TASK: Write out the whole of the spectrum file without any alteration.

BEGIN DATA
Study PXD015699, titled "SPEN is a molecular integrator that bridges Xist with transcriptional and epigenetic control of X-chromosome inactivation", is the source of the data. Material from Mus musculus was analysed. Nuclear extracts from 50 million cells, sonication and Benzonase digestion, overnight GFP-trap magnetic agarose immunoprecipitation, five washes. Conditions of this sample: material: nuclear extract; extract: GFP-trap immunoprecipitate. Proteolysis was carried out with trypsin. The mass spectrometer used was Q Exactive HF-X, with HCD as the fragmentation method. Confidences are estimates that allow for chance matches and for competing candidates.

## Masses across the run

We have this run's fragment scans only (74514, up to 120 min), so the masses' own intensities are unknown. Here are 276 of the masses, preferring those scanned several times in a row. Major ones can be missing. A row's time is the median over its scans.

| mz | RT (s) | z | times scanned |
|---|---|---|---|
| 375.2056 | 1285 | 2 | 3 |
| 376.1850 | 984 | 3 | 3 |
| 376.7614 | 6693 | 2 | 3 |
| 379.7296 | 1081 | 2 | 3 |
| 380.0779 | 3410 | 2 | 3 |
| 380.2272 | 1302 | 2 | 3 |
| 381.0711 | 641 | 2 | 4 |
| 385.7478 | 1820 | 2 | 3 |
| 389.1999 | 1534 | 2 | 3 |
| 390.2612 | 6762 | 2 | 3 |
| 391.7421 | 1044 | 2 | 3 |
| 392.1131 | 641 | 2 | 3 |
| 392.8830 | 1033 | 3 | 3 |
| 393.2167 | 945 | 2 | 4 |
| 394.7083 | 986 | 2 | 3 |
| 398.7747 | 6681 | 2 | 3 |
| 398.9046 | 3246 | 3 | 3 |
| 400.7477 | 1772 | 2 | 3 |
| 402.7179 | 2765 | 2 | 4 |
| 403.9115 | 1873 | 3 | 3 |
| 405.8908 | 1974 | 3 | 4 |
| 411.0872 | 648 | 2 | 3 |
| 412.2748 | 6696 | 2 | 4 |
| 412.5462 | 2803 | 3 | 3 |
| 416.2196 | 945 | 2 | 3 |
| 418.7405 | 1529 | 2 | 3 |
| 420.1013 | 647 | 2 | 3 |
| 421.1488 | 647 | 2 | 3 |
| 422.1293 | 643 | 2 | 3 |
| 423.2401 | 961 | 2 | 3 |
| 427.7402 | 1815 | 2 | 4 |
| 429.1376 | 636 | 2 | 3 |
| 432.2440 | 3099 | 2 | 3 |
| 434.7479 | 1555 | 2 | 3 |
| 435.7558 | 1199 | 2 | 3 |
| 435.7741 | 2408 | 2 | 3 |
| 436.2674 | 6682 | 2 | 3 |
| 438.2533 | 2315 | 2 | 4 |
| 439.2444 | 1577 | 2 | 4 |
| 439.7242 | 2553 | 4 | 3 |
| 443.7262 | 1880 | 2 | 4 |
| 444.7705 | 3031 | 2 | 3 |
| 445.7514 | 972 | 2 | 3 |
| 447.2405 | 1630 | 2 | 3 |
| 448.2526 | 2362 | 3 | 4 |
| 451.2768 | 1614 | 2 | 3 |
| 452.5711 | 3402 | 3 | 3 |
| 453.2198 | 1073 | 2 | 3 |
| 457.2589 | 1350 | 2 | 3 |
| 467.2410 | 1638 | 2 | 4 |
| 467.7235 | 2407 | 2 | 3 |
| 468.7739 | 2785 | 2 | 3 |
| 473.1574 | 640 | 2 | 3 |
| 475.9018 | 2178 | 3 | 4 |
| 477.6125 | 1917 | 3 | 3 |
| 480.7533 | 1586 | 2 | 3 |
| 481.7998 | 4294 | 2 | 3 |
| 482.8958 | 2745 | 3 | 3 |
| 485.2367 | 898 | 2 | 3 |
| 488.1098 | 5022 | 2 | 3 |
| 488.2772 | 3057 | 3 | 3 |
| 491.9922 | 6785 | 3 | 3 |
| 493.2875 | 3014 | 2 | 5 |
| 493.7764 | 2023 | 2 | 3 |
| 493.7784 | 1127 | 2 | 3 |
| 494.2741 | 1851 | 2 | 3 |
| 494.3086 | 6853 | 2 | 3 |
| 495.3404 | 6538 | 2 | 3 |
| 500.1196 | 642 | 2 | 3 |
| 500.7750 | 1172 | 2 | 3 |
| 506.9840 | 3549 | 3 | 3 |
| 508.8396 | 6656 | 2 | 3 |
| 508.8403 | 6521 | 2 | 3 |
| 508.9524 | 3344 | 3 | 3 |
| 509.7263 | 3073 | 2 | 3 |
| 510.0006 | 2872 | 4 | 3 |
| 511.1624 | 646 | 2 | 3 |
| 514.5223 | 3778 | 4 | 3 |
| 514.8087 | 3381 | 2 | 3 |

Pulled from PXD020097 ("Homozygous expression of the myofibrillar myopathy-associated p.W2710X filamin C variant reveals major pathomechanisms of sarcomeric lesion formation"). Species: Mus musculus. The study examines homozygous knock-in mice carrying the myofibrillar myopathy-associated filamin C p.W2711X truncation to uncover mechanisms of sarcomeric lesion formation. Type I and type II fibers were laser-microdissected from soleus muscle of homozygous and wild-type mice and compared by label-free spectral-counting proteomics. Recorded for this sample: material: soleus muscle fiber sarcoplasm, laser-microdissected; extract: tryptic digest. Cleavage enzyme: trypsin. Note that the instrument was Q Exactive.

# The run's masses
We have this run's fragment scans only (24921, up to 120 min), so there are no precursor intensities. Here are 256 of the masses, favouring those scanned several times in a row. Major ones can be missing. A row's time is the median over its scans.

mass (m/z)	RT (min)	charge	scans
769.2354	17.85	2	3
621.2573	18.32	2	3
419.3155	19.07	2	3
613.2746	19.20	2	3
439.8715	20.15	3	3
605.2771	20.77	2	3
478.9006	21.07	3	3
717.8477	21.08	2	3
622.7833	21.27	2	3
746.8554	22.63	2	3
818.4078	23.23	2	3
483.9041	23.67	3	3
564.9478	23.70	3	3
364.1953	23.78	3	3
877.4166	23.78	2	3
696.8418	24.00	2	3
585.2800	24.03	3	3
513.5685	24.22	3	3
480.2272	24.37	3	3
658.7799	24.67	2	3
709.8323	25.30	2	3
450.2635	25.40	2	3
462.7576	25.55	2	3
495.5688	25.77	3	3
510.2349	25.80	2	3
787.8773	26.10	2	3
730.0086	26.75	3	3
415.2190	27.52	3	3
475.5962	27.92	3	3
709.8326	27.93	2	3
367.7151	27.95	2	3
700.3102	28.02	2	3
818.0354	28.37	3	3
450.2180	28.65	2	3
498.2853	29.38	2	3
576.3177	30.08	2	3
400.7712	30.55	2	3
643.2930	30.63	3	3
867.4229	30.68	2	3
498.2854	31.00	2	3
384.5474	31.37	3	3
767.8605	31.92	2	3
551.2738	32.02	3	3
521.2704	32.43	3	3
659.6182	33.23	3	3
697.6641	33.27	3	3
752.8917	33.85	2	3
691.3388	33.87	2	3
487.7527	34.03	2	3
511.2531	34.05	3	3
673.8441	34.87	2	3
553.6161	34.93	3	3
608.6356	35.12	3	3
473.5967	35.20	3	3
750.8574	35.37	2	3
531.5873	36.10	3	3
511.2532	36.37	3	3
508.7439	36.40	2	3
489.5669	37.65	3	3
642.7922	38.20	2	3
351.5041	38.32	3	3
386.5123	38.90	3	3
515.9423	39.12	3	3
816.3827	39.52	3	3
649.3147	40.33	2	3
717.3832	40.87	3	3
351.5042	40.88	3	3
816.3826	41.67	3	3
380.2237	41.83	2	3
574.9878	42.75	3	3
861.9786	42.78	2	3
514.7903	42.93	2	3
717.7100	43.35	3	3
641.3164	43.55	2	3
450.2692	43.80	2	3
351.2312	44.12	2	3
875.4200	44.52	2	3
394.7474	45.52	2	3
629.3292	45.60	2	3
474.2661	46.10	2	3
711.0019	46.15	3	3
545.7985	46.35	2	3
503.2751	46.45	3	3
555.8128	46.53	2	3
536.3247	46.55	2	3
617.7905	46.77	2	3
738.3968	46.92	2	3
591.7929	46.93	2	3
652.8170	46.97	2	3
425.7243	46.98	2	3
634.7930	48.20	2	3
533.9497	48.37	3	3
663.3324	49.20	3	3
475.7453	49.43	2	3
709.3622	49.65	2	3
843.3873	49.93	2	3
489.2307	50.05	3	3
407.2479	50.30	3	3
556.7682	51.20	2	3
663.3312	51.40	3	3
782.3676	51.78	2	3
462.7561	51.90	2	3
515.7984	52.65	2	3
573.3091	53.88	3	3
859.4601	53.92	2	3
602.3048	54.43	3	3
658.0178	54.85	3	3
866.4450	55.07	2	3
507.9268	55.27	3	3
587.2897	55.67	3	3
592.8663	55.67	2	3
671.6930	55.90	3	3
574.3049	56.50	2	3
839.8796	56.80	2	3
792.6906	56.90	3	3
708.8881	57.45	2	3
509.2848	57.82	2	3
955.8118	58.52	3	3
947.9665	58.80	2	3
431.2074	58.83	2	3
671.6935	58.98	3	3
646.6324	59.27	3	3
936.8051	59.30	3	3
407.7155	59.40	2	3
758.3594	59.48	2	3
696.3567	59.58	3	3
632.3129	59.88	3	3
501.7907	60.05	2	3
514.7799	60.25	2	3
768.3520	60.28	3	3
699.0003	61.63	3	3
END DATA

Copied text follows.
Study PXD015699, titled "SPEN is a molecular integrator that bridges Xist with transcriptional and epigenetic control of X-chromosome inactivation", is the source of the data. Material from Mus musculus was analysed. Nuclear extracts from 50 million cells, sonication and Benzonase digestion, overnight GFP-trap magnetic agarose immunoprecipitation, five washes. Conditions of this sample: material: nuclear extract; extract: GFP-trap immunoprecipitate. Proteolysis was carried out with trypsin. The mass spectrometer used was Q Exactive HF-X, with HCD as the fragmentation method. Confidences are estimates that allow for chance matches and for competing candidates.

## Masses across the run

We have this run's fragment scans only (74514, up to 120 min), so the masses' own intensities are unknown. Here are 276 of the masses, preferring those scanned several times in a row. Major ones can be missing. A row's time is the median over its scans.

| mz | RT (s) | z | times scanned |
|---|---|---|---|
| 375.2056 | 1285 | 2 | 3 |
| 376.1850 | 984 | 3 | 3 |
| 376.7614 | 6693 | 2 | 3 |
| 379.7296 | 1081 | 2 | 3 |
| 380.0779 | 3410 | 2 | 3 |
| 380.2272 | 1302 | 2 | 3 |
| 381.0711 | 641 | 2 | 4 |
| 385.7478 | 1820 | 2 | 3 |
| 389.1999 | 1534 | 2 | 3 |
| 390.2612 | 6762 | 2 | 3 |
| 391.7421 | 1044 | 2 | 3 |
| 392.1131 | 641 | 2 | 3 |
| 392.8830 | 1033 | 3 | 3 |
| 393.2167 | 945 | 2 | 4 |
| 394.7083 | 986 | 2 | 3 |
| 398.7747 | 6681 | 2 | 3 |
| 398.9046 | 3246 | 3 | 3 |
| 400.7477 | 1772 | 2 | 3 |
| 402.7179 | 2765 | 2 | 4 |
| 403.9115 | 1873 | 3 | 3 |
| 405.8908 | 1974 | 3 | 4 |
| 411.0872 | 648 | 2 | 3 |
| 412.2748 | 6696 | 2 | 4 |
| 412.5462 | 2803 | 3 | 3 |
| 416.2196 | 945 | 2 | 3 |
| 418.7405 | 1529 | 2 | 3 |
| 420.1013 | 647 | 2 | 3 |
| 421.1488 | 647 | 2 | 3 |
| 422.1293 | 643 | 2 | 3 |
| 423.2401 | 961 | 2 | 3 |
| 427.7402 | 1815 | 2 | 4 |
| 429.1376 | 636 | 2 | 3 |
| 432.2440 | 3099 | 2 | 3 |
| 434.7479 | 1555 | 2 | 3 |
| 435.7558 | 1199 | 2 | 3 |
| 435.7741 | 2408 | 2 | 3 |
| 436.2674 | 6682 | 2 | 3 |
| 438.2533 | 2315 | 2 | 4 |
| 439.2444 | 1577 | 2 | 4 |
| 439.7242 | 2553 | 4 | 3 |
| 443.7262 | 1880 | 2 | 4 |
| 444.7705 | 3031 | 2 | 3 |
| 445.7514 | 972 | 2 | 3 |
| 447.2405 | 1630 | 2 | 3 |
| 448.2526 | 2362 | 3 | 4 |
| 451.2768 | 1614 | 2 | 3 |
| 452.5711 | 3402 | 3 | 3 |
| 453.2198 | 1073 | 2 | 3 |
| 457.2589 | 1350 | 2 | 3 |
| 467.2410 | 1638 | 2 | 4 |
| 467.7235 | 2407 | 2 | 3 |
| 468.7739 | 2785 | 2 | 3 |
| 473.1574 | 640 | 2 | 3 |
| 475.9018 | 2178 | 3 | 4 |
| 477.6125 | 1917 | 3 | 3 |
| 480.7533 | 1586 | 2 | 3 |
| 481.7998 | 4294 | 2 | 3 |
| 482.8958 | 2745 | 3 | 3 |
| 485.2367 | 898 | 2 | 3 |
| 488.1098 | 5022 | 2 | 3 |
| 488.2772 | 3057 | 3 | 3 |
| 491.9922 | 6785 | 3 | 3 |
| 493.2875 | 3014 | 2 | 5 |
| 493.7764 | 2023 | 2 | 3 |
| 493.7784 | 1127 | 2 | 3 |
| 494.2741 | 1851 | 2 | 3 |
| 494.3086 | 6853 | 2 | 3 |
| 495.3404 | 6538 | 2 | 3 |
| 500.1196 | 642 | 2 | 3 |
| 500.7750 | 1172 | 2 | 3 |
| 506.9840 | 3549 | 3 | 3 |
| 508.8396 | 6656 | 2 | 3 |
| 508.8403 | 6521 | 2 | 3 |
| 508.9524 | 3344 | 3 | 3 |
| 509.7263 | 3073 | 2 | 3 |
| 510.0006 | 2872 | 4 | 3 |
| 511.1624 | 646 | 2 | 3 |
| 514.5223 | 3778 | 4 | 3 |
| 514.8087 | 3381 | 2 | 3 |

Pulled from PXD020097 ("Homozygous expression of the myofibrillar myopathy-associated p.W2710X filamin C variant reveals major pathomechanisms of sarcomeric lesion formation"). Species: Mus musculus. The study examines homozygous knock-in mice carrying the myofibrillar myopathy-associated filamin C p.W2711X truncation to uncover mechanisms of sarcomeric lesion formation. Type I and type II fibers were laser-microdissected from soleus muscle of homozygous and wild-type mice and compared by label-free spectral-counting proteomics. Recorded for this sample: material: soleus muscle fiber sarcoplasm, laser-microdissected; extract: tryptic digest. Cleavage enzyme: trypsin. Note that the instrument was Q Exactive.

# The run's masses
We have this run's fragment scans only (24921, up to 120 min), so there are no precursor intensities. Here are 256 of the masses, favouring those scanned several times in a row. Major ones can be missing. A row's time is the median over its scans.

mass (m/z)	RT (min)	charge	scans
769.2354	17.85	2	3
621.2573	18.32	2	3
419.3155	19.07	2	3
613.2746	19.20	2	3
439.8715	20.15	3	3
605.2771	20.77	2	3
478.9006	21.07	3	3
717.8477	21.08	2	3
622.7833	21.27	2	3
746.8554	22.63	2	3
818.4078	23.23	2	3
483.9041	23.67	3	3
564.9478	23.70	3	3
364.1953	23.78	3	3
877.4166	23.78	2	3
696.8418	24.00	2	3
585.2800	24.03	3	3
513.5685	24.22	3	3
480.2272	24.37	3	3
658.7799	24.67	2	3
709.8323	25.30	2	3
450.2635	25.40	2	3
462.7576	25.55	2	3
495.5688	25.77	3	3
510.2349	25.80	2	3
787.8773	26.10	2	3
730.0086	26.75	3	3
415.2190	27.52	3	3
475.5962	27.92	3	3
709.8326	27.93	2	3
367.7151	27.95	2	3
700.3102	28.02	2	3
818.0354	28.37	3	3
450.2180	28.65	2	3
498.2853	29.38	2	3
576.3177	30.08	2	3
400.7712	30.55	2	3
643.2930	30.63	3	3
867.4229	30.68	2	3
498.2854	31.00	2	3
384.5474	31.37	3	3
767.8605	31.92	2	3
551.2738	32.02	3	3
521.2704	32.43	3	3
659.6182	33.23	3	3
697.6641	33.27	3	3
752.8917	33.85	2	3
691.3388	33.87	2	3
487.7527	34.03	2	3
511.2531	34.05	3	3
673.8441	34.87	2	3
553.6161	34.93	3	3
608.6356	35.12	3	3
473.5967	35.20	3	3
750.8574	35.37	2	3
531.5873	36.10	3	3
511.2532	36.37	3	3
508.7439	36.40	2	3
489.5669	37.65	3	3
642.7922	38.20	2	3
351.5041	38.32	3	3
386.5123	38.90	3	3
515.9423	39.12	3	3
816.3827	39.52	3	3
649.3147	40.33	2	3
717.3832	40.87	3	3
351.5042	40.88	3	3
816.3826	41.67	3	3
380.2237	41.83	2	3
574.9878	42.75	3	3
861.9786	42.78	2	3
514.7903	42.93	2	3
717.7100	43.35	3	3
641.3164	43.55	2	3
450.2692	43.80	2	3
351.2312	44.12	2	3
875.4200	44.52	2	3
394.7474	45.52	2	3
629.3292	45.60	2	3
474.2661	46.10	2	3
711.0019	46.15	3	3
545.7985	46.35	2	3
503.2751	46.45	3	3
555.8128	46.53	2	3
536.3247	46.55	2	3
617.7905	46.77	2	3
738.3968	46.92	2	3
591.7929	46.93	2	3
652.8170	46.97	2	3
425.7243	46.98	2	3
634.7930	48.20	2	3
533.9497	48.37	3	3
663.3324	49.20	3	3
475.7453	49.43	2	3
709.3622	49.65	2	3
843.3873	49.93	2	3
489.2307	50.05	3	3
407.2479	50.30	3	3
556.7682	51.20	2	3
663.3312	51.40	3	3
782.3676	51.78	2	3
462.7561	51.90	2	3
515.7984	52.65	2	3
573.3091	53.88	3	3
859.4601	53.92	2	3
602.3048	54.43	3	3
658.0178	54.85	3	3
866.4450	55.07	2	3
507.9268	55.27	3	3
587.2897	55.67	3	3
592.8663	55.67	2	3
671.6930	55.90	3	3
574.3049	56.50	2	3
839.8796	56.80	2	3
792.6906	56.90	3	3
708.8881	57.45	2	3
509.2848	57.82	2	3
955.8118	58.52	3	3
947.9665	58.80	2	3
431.2074	58.83	2	3
671.6935	58.98	3	3
646.6324	59.27	3	3
936.8051	59.30	3	3
407.7155	59.40	2	3
758.3594	59.48	2	3
696.3567	59.58	3	3
632.3129	59.88	3	3
501.7907	60.05	2	3
514.7799	60.25	2	3
768.3520	60.28	3	3
699.0003	61.63	3	3